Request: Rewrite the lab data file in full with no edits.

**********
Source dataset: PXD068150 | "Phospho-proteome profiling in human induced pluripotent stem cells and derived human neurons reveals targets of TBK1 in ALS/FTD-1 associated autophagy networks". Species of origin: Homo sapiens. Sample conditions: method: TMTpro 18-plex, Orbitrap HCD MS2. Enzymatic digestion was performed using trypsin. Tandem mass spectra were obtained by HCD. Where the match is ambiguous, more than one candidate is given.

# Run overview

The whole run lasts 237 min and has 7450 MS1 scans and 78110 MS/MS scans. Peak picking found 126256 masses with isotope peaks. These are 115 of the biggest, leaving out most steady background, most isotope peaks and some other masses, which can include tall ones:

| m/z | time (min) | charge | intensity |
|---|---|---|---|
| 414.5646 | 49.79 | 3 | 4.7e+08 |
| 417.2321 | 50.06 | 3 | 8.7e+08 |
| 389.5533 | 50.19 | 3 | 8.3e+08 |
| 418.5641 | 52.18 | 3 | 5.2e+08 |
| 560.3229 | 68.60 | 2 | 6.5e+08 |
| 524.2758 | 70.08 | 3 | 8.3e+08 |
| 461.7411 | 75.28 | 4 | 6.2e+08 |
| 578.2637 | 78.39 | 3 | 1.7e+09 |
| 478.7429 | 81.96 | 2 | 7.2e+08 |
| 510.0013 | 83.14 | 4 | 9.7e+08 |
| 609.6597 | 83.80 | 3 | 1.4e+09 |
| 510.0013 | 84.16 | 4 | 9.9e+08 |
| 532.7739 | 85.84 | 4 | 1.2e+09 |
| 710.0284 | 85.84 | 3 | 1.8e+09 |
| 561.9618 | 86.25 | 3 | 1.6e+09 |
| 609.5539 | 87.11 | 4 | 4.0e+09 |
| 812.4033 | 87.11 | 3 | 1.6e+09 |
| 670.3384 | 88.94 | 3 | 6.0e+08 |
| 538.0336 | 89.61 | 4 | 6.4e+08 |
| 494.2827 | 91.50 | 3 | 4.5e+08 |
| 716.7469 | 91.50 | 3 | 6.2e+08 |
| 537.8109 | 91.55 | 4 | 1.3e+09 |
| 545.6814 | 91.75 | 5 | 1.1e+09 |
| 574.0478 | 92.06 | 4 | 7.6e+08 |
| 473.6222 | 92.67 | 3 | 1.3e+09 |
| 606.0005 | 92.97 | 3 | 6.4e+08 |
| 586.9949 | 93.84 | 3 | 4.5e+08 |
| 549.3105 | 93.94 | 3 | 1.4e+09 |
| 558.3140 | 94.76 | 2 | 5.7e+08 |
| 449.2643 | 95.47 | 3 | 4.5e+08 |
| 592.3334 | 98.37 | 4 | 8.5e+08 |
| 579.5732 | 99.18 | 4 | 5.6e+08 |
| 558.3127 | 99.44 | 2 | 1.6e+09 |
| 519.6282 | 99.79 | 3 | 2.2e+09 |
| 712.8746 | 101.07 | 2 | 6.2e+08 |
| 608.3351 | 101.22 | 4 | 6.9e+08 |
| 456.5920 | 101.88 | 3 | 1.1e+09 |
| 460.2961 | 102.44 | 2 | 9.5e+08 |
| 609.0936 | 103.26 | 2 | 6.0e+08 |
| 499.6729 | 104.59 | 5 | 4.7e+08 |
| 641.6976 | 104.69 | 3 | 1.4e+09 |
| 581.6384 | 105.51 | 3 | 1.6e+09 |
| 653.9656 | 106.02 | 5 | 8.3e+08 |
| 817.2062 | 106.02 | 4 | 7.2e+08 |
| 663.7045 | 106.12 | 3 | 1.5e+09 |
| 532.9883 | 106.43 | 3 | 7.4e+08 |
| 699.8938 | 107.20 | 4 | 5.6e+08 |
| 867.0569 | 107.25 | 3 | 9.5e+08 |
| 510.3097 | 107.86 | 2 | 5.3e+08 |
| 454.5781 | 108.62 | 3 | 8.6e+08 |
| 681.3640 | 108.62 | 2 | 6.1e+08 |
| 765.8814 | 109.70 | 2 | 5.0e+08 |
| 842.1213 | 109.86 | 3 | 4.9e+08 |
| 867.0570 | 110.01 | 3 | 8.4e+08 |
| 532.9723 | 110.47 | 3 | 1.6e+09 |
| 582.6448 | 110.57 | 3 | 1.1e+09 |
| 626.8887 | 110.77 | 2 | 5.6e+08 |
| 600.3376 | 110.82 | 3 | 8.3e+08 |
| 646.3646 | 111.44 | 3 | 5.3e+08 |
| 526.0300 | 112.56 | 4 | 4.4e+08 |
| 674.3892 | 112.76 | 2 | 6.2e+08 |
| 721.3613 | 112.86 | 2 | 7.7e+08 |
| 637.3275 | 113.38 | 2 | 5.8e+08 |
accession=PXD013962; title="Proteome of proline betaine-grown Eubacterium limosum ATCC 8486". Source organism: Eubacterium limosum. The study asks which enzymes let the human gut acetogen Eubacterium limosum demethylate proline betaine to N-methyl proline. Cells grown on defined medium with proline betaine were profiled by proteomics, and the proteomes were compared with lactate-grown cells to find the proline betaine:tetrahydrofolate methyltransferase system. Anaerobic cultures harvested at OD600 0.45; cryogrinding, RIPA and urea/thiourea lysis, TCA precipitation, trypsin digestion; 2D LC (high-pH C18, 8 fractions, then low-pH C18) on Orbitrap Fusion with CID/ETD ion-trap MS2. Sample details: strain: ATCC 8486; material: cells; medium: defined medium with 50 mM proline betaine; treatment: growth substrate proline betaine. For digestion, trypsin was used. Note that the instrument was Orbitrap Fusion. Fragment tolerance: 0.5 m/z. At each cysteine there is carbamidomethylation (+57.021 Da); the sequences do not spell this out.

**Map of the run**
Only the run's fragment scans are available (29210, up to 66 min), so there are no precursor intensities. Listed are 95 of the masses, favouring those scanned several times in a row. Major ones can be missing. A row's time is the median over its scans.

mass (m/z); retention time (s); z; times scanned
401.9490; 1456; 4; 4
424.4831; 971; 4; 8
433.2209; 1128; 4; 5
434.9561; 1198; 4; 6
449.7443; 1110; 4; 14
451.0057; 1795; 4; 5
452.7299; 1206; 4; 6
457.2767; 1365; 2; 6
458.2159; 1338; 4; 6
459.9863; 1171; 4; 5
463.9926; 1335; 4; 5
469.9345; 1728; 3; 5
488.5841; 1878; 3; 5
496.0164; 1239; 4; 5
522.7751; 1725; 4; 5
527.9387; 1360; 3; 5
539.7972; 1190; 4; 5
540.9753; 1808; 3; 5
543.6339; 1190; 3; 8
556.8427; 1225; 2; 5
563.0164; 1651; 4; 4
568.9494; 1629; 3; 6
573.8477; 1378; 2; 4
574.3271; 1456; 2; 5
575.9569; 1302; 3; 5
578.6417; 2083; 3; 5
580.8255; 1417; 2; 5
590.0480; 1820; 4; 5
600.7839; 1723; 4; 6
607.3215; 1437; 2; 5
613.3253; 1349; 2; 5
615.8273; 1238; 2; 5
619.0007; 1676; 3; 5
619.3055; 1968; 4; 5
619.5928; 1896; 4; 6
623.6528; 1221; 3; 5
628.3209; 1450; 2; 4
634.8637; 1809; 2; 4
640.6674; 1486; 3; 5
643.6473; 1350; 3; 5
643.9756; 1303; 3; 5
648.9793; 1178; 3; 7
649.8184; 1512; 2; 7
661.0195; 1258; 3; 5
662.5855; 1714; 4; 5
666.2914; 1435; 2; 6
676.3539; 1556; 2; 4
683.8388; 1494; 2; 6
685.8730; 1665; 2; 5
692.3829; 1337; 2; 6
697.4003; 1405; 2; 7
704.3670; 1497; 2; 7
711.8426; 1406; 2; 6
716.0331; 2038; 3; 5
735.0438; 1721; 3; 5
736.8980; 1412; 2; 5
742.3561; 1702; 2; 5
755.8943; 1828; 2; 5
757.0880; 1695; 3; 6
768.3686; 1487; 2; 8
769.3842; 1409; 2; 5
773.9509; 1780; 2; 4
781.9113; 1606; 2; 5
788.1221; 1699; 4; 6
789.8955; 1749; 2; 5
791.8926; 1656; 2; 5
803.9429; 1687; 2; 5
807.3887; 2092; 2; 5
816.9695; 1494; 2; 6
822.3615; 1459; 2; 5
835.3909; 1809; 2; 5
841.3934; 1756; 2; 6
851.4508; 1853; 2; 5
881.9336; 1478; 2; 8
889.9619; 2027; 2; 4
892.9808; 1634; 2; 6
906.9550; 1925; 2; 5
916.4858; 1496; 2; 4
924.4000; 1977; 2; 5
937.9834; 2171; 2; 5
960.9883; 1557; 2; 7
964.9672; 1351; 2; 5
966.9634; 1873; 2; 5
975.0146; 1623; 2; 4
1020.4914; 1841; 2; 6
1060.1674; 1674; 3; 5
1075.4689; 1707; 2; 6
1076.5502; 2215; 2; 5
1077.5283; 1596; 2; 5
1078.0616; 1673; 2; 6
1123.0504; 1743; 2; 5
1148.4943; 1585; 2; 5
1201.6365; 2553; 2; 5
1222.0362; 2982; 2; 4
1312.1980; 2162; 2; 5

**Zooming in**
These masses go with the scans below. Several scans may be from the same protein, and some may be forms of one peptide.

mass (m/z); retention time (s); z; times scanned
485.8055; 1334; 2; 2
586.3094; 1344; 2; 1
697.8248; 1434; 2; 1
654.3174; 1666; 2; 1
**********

Source dataset: PXD068150 | "Phospho-proteome profiling in human induced pluripotent stem cells and derived human neurons reveals targets of TBK1 in ALS/FTD-1 associated autophagy networks". Species of origin: Homo sapiens. Sample conditions: method: TMTpro 18-plex, Orbitrap HCD MS2. Enzymatic digestion was performed using trypsin. Tandem mass spectra were obtained by HCD. Where the match is ambiguous, more than one candidate is given.

# Run overview

The whole run lasts 237 min and has 7450 MS1 scans and 78110 MS/MS scans. Peak picking found 126256 masses with isotope peaks. These are 115 of the biggest, leaving out most steady background, most isotope peaks and some other masses, which can include tall ones:

| m/z | time (min) | charge | intensity |
|---|---|---|---|
| 414.5646 | 49.79 | 3 | 4.7e+08 |
| 417.2321 | 50.06 | 3 | 8.7e+08 |
| 389.5533 | 50.19 | 3 | 8.3e+08 |
| 418.5641 | 52.18 | 3 | 5.2e+08 |
| 560.3229 | 68.60 | 2 | 6.5e+08 |
| 524.2758 | 70.08 | 3 | 8.3e+08 |
| 461.7411 | 75.28 | 4 | 6.2e+08 |
| 578.2637 | 78.39 | 3 | 1.7e+09 |
| 478.7429 | 81.96 | 2 | 7.2e+08 |
| 510.0013 | 83.14 | 4 | 9.7e+08 |
| 609.6597 | 83.80 | 3 | 1.4e+09 |
| 510.0013 | 84.16 | 4 | 9.9e+08 |
| 532.7739 | 85.84 | 4 | 1.2e+09 |
| 710.0284 | 85.84 | 3 | 1.8e+09 |
| 561.9618 | 86.25 | 3 | 1.6e+09 |
| 609.5539 | 87.11 | 4 | 4.0e+09 |
| 812.4033 | 87.11 | 3 | 1.6e+09 |
| 670.3384 | 88.94 | 3 | 6.0e+08 |
| 538.0336 | 89.61 | 4 | 6.4e+08 |
| 494.2827 | 91.50 | 3 | 4.5e+08 |
| 716.7469 | 91.50 | 3 | 6.2e+08 |
| 537.8109 | 91.55 | 4 | 1.3e+09 |
| 545.6814 | 91.75 | 5 | 1.1e+09 |
| 574.0478 | 92.06 | 4 | 7.6e+08 |
| 473.6222 | 92.67 | 3 | 1.3e+09 |
| 606.0005 | 92.97 | 3 | 6.4e+08 |
| 586.9949 | 93.84 | 3 | 4.5e+08 |
| 549.3105 | 93.94 | 3 | 1.4e+09 |
| 558.3140 | 94.76 | 2 | 5.7e+08 |
| 449.2643 | 95.47 | 3 | 4.5e+08 |
| 592.3334 | 98.37 | 4 | 8.5e+08 |
| 579.5732 | 99.18 | 4 | 5.6e+08 |
| 558.3127 | 99.44 | 2 | 1.6e+09 |
| 519.6282 | 99.79 | 3 | 2.2e+09 |
| 712.8746 | 101.07 | 2 | 6.2e+08 |
| 608.3351 | 101.22 | 4 | 6.9e+08 |
| 456.5920 | 101.88 | 3 | 1.1e+09 |
| 460.2961 | 102.44 | 2 | 9.5e+08 |
| 609.0936 | 103.26 | 2 | 6.0e+08 |
| 499.6729 | 104.59 | 5 | 4.7e+08 |
| 641.6976 | 104.69 | 3 | 1.4e+09 |
| 581.6384 | 105.51 | 3 | 1.6e+09 |
| 653.9656 | 106.02 | 5 | 8.3e+08 |
| 817.2062 | 106.02 | 4 | 7.2e+08 |
| 663.7045 | 106.12 | 3 | 1.5e+09 |
| 532.9883 | 106.43 | 3 | 7.4e+08 |
| 699.8938 | 107.20 | 4 | 5.6e+08 |
| 867.0569 | 107.25 | 3 | 9.5e+08 |
| 510.3097 | 107.86 | 2 | 5.3e+08 |
| 454.5781 | 108.62 | 3 | 8.6e+08 |
| 681.3640 | 108.62 | 2 | 6.1e+08 |
| 765.8814 | 109.70 | 2 | 5.0e+08 |
| 842.1213 | 109.86 | 3 | 4.9e+08 |
| 867.0570 | 110.01 | 3 | 8.4e+08 |
| 532.9723 | 110.47 | 3 | 1.6e+09 |
| 582.6448 | 110.57 | 3 | 1.1e+09 |
| 626.8887 | 110.77 | 2 | 5.6e+08 |
| 600.3376 | 110.82 | 3 | 8.3e+08 |
| 646.3646 | 111.44 | 3 | 5.3e+08 |
| 526.0300 | 112.56 | 4 | 4.4e+08 |
| 674.3892 | 112.76 | 2 | 6.2e+08 |
| 721.3613 | 112.86 | 2 | 7.7e+08 |
| 637.3275 | 113.38 | 2 | 5.8e+08 |
accession=PXD013962; title="Proteome of proline betaine-grown Eubacterium limosum ATCC 8486". Source organism: Eubacterium limosum. The study asks which enzymes let the human gut acetogen Eubacterium limosum demethylate proline betaine to N-methyl proline. Cells grown on defined medium with proline betaine were profiled by proteomics, and the proteomes were compared with lactate-grown cells to find the proline betaine:tetrahydrofolate methyltransferase system. Anaerobic cultures harvested at OD600 0.45; cryogrinding, RIPA and urea/thiourea lysis, TCA precipitation, trypsin digestion; 2D LC (high-pH C18, 8 fractions, then low-pH C18) on Orbitrap Fusion with CID/ETD ion-trap MS2. Sample details: strain: ATCC 8486; material: cells; medium: defined medium with 50 mM proline betaine; treatment: growth substrate proline betaine. For digestion, trypsin was used. Note that the instrument was Orbitrap Fusion. Fragment tolerance: 0.5 m/z. At each cysteine there is carbamidomethylation (+57.021 Da); the sequences do not spell this out.

**Map of the run**
Only the run's fragment scans are available (29210, up to 66 min), so there are no precursor intensities. Listed are 95 of the masses, favouring those scanned several times in a row. Major ones can be missing. A row's time is the median over its scans.

mass (m/z); retention time (s); z; times scanned
401.9490; 1456; 4; 4
424.4831; 971; 4; 8
433.2209; 1128; 4; 5
434.9561; 1198; 4; 6
449.7443; 1110; 4; 14
451.0057; 1795; 4; 5
452.7299; 1206; 4; 6
457.2767; 1365; 2; 6
458.2159; 1338; 4; 6
459.9863; 1171; 4; 5
463.9926; 1335; 4; 5
469.9345; 1728; 3; 5
488.5841; 1878; 3; 5
496.0164; 1239; 4; 5
522.7751; 1725; 4; 5
527.9387; 1360; 3; 5
539.7972; 1190; 4; 5
540.9753; 1808; 3; 5
543.6339; 1190; 3; 8
556.8427; 1225; 2; 5
563.0164; 1651; 4; 4
568.9494; 1629; 3; 6
573.8477; 1378; 2; 4
574.3271; 1456; 2; 5
575.9569; 1302; 3; 5
578.6417; 2083; 3; 5
580.8255; 1417; 2; 5
590.0480; 1820; 4; 5
600.7839; 1723; 4; 6
607.3215; 1437; 2; 5
613.3253; 1349; 2; 5
615.8273; 1238; 2; 5
619.0007; 1676; 3; 5
619.3055; 1968; 4; 5
619.5928; 1896; 4; 6
623.6528; 1221; 3; 5
628.3209; 1450; 2; 4
634.8637; 1809; 2; 4
640.6674; 1486; 3; 5
643.6473; 1350; 3; 5
643.9756; 1303; 3; 5
648.9793; 1178; 3; 7
649.8184; 1512; 2; 7
661.0195; 1258; 3; 5
662.5855; 1714; 4; 5
666.2914; 1435; 2; 6
676.3539; 1556; 2; 4
683.8388; 1494; 2; 6
685.8730; 1665; 2; 5
692.3829; 1337; 2; 6
697.4003; 1405; 2; 7
704.3670; 1497; 2; 7
711.8426; 1406; 2; 6
716.0331; 2038; 3; 5
735.0438; 1721; 3; 5
736.8980; 1412; 2; 5
742.3561; 1702; 2; 5
755.8943; 1828; 2; 5
757.0880; 1695; 3; 6
768.3686; 1487; 2; 8
769.3842; 1409; 2; 5
773.9509; 1780; 2; 4
781.9113; 1606; 2; 5
788.1221; 1699; 4; 6
789.8955; 1749; 2; 5
791.8926; 1656; 2; 5
803.9429; 1687; 2; 5
807.3887; 2092; 2; 5
816.9695; 1494; 2; 6
822.3615; 1459; 2; 5
835.3909; 1809; 2; 5
841.3934; 1756; 2; 6
851.4508; 1853; 2; 5
881.9336; 1478; 2; 8
889.9619; 2027; 2; 4
892.9808; 1634; 2; 6
906.9550; 1925; 2; 5
916.4858; 1496; 2; 4
924.4000; 1977; 2; 5
937.9834; 2171; 2; 5
960.9883; 1557; 2; 7
964.9672; 1351; 2; 5
966.9634; 1873; 2; 5
975.0146; 1623; 2; 4
1020.4914; 1841; 2; 6
1060.1674; 1674; 3; 5
1075.4689; 1707; 2; 6
1076.5502; 2215; 2; 5
1077.5283; 1596; 2; 5
1078.0616; 1673; 2; 6
1123.0504; 1743; 2; 5
1148.4943; 1585; 2; 5
1201.6365; 2553; 2; 5
1222.0362; 2982; 2; 4
1312.1980; 2162; 2; 5

**Zooming in**
These masses go with the scans below. Several scans may be from the same protein, and some may be forms of one peptide.

mass (m/z); retention time (s); z; times scanned
485.8055; 1334; 2; 2
586.3094; 1344; 2; 1
697.8248; 1434; 2; 1
654.3174; 1666; 2; 1